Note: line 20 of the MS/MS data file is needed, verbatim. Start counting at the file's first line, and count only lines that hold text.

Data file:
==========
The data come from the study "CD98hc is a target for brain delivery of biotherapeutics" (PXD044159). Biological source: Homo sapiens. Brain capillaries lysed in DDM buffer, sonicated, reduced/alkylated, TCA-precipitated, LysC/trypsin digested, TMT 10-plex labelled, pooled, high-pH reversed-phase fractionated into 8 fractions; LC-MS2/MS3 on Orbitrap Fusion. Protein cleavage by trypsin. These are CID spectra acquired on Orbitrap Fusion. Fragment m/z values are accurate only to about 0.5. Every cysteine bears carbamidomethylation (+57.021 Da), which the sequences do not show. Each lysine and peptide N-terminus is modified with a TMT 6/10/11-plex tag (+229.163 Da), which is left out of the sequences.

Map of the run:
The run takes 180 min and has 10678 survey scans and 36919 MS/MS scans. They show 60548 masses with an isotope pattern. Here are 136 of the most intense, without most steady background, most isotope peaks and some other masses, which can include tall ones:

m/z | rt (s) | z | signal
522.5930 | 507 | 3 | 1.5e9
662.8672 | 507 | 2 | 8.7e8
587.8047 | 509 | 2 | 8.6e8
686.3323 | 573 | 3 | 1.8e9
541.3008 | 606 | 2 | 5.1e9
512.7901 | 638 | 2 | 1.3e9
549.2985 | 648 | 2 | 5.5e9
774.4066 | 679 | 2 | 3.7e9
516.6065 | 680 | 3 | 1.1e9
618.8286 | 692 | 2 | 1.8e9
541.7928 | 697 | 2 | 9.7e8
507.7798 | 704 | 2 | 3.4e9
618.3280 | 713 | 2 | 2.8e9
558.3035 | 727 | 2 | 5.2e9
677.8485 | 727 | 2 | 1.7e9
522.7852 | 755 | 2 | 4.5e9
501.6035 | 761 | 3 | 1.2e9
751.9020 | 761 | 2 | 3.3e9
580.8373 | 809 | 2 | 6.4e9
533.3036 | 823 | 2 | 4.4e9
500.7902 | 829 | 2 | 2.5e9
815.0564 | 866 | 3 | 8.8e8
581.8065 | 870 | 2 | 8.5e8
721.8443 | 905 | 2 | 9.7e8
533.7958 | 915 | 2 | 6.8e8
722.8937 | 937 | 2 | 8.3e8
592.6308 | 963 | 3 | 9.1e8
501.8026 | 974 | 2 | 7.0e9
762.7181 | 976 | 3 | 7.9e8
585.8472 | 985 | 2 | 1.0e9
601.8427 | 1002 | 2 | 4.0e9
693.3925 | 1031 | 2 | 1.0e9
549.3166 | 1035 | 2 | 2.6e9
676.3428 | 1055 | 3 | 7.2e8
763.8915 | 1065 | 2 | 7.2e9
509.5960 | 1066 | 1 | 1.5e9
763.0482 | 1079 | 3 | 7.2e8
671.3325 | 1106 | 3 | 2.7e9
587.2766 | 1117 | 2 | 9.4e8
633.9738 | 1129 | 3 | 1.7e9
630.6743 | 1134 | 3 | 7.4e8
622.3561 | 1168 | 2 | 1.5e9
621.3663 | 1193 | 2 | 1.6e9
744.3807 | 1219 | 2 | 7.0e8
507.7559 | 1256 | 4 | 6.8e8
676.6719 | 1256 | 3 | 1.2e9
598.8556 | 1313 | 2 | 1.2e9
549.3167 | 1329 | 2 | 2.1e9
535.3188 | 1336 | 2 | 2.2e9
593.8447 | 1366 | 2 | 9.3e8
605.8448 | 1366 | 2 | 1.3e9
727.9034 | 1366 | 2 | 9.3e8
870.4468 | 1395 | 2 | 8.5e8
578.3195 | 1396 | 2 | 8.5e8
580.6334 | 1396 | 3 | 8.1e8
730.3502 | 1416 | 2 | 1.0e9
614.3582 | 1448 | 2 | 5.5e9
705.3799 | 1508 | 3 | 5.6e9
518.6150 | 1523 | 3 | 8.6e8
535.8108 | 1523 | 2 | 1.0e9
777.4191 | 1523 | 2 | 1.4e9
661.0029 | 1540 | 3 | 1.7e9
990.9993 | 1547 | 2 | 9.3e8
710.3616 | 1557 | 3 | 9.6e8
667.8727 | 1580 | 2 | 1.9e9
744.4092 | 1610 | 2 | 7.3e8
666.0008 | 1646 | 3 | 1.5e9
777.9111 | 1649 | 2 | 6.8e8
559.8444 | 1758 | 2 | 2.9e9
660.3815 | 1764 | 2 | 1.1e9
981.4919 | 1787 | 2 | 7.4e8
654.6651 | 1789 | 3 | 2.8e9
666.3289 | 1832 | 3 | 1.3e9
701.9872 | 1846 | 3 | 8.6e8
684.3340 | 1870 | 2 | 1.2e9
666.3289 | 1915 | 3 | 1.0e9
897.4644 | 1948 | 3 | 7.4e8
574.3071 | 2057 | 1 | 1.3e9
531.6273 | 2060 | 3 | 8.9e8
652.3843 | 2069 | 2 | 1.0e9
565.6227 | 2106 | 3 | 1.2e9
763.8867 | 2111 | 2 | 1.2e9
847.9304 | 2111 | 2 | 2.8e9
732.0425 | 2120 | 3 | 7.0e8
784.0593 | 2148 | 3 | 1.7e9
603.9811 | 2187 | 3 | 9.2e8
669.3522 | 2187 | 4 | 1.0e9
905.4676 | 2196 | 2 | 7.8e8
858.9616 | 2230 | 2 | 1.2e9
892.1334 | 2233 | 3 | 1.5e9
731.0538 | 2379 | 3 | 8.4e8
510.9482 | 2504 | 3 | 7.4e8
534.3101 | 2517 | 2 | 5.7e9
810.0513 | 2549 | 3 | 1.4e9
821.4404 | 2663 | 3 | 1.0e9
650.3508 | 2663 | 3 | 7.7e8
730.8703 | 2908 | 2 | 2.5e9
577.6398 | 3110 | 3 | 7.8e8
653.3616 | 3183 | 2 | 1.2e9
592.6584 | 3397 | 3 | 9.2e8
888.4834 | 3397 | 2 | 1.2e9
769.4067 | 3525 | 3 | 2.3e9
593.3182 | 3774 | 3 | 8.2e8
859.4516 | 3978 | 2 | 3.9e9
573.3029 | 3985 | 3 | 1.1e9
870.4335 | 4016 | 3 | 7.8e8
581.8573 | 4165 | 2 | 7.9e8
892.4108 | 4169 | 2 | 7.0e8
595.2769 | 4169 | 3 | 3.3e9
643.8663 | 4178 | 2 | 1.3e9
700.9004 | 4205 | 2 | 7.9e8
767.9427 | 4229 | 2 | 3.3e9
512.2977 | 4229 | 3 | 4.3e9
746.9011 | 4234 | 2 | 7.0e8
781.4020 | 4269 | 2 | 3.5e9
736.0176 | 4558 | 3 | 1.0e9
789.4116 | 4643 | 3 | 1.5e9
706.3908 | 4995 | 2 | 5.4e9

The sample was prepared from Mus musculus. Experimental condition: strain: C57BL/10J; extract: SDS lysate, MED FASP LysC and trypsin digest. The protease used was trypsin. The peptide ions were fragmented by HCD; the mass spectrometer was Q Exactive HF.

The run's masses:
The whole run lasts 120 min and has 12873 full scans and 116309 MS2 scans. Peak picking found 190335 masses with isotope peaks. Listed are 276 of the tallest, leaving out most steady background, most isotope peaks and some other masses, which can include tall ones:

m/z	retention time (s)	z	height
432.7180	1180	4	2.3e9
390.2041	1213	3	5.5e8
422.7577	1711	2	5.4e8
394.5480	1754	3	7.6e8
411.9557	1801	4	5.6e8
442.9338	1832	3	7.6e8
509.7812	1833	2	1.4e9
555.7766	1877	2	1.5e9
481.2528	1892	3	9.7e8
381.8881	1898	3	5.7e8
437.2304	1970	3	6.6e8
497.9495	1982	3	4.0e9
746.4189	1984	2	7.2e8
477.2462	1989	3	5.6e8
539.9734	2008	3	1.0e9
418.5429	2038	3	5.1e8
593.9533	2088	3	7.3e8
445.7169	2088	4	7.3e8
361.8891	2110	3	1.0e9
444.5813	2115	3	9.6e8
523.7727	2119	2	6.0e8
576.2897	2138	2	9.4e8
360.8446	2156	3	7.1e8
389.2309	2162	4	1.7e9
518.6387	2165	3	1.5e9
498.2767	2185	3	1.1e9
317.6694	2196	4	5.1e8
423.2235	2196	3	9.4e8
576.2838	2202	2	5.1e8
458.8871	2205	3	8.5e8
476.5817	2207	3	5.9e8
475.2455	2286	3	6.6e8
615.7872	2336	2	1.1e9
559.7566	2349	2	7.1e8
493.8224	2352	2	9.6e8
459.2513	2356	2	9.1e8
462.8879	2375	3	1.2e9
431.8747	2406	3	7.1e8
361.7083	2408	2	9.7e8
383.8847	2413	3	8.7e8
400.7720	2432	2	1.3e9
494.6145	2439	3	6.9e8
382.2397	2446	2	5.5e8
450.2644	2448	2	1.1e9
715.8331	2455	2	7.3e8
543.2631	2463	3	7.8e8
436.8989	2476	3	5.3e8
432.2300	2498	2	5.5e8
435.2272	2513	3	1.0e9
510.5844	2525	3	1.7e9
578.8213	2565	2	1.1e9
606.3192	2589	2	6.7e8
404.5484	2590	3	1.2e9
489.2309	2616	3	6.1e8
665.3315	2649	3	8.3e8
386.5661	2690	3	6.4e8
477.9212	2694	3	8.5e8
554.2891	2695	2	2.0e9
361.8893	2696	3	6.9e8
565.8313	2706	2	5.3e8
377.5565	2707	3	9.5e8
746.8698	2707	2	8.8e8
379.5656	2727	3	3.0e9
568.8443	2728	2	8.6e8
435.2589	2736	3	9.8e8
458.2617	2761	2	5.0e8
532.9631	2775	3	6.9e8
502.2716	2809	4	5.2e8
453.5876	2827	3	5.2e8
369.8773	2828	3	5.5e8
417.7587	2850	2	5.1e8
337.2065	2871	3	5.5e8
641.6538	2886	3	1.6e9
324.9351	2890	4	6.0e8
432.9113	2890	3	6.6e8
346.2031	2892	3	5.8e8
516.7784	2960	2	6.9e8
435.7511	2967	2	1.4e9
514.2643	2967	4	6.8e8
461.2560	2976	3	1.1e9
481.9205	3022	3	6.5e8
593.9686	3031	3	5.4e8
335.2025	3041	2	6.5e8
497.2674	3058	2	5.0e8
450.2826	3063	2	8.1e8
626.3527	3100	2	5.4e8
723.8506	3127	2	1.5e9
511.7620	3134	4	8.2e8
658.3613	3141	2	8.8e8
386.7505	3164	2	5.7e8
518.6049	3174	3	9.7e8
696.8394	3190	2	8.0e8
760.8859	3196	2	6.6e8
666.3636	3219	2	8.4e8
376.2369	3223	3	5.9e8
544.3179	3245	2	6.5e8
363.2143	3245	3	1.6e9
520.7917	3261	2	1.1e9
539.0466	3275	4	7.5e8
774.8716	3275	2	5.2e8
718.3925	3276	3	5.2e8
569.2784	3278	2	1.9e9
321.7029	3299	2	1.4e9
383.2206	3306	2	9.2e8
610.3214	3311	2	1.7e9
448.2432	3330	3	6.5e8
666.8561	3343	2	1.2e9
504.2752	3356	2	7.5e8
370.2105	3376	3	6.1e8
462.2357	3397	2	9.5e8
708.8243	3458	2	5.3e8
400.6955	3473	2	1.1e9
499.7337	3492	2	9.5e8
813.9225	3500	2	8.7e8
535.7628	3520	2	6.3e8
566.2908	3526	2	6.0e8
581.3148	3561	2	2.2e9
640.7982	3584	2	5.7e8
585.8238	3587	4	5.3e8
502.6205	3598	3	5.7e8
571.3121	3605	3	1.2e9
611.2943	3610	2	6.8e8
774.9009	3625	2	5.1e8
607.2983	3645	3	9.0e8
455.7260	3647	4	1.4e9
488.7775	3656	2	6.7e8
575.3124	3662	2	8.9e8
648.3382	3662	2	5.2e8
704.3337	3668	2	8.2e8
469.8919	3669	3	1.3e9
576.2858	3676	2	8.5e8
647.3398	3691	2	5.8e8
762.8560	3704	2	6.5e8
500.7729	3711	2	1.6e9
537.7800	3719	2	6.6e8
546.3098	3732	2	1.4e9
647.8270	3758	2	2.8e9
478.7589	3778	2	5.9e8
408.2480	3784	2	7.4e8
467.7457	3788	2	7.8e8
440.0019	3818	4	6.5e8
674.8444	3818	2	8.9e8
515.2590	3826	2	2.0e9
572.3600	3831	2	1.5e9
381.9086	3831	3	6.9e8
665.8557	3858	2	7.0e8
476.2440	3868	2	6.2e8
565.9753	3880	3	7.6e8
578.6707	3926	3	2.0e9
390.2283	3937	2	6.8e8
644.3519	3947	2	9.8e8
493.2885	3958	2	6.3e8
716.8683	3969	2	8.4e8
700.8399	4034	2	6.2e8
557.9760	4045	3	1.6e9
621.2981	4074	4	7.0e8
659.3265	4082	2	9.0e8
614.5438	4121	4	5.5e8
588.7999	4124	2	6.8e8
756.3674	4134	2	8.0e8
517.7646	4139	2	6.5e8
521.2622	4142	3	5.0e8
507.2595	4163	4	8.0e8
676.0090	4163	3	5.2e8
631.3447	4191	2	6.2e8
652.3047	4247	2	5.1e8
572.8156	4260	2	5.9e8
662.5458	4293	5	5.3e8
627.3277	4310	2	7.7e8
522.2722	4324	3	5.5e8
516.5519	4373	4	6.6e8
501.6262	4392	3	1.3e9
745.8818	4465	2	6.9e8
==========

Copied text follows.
522.7852 | 755 | 2 | 4.5e9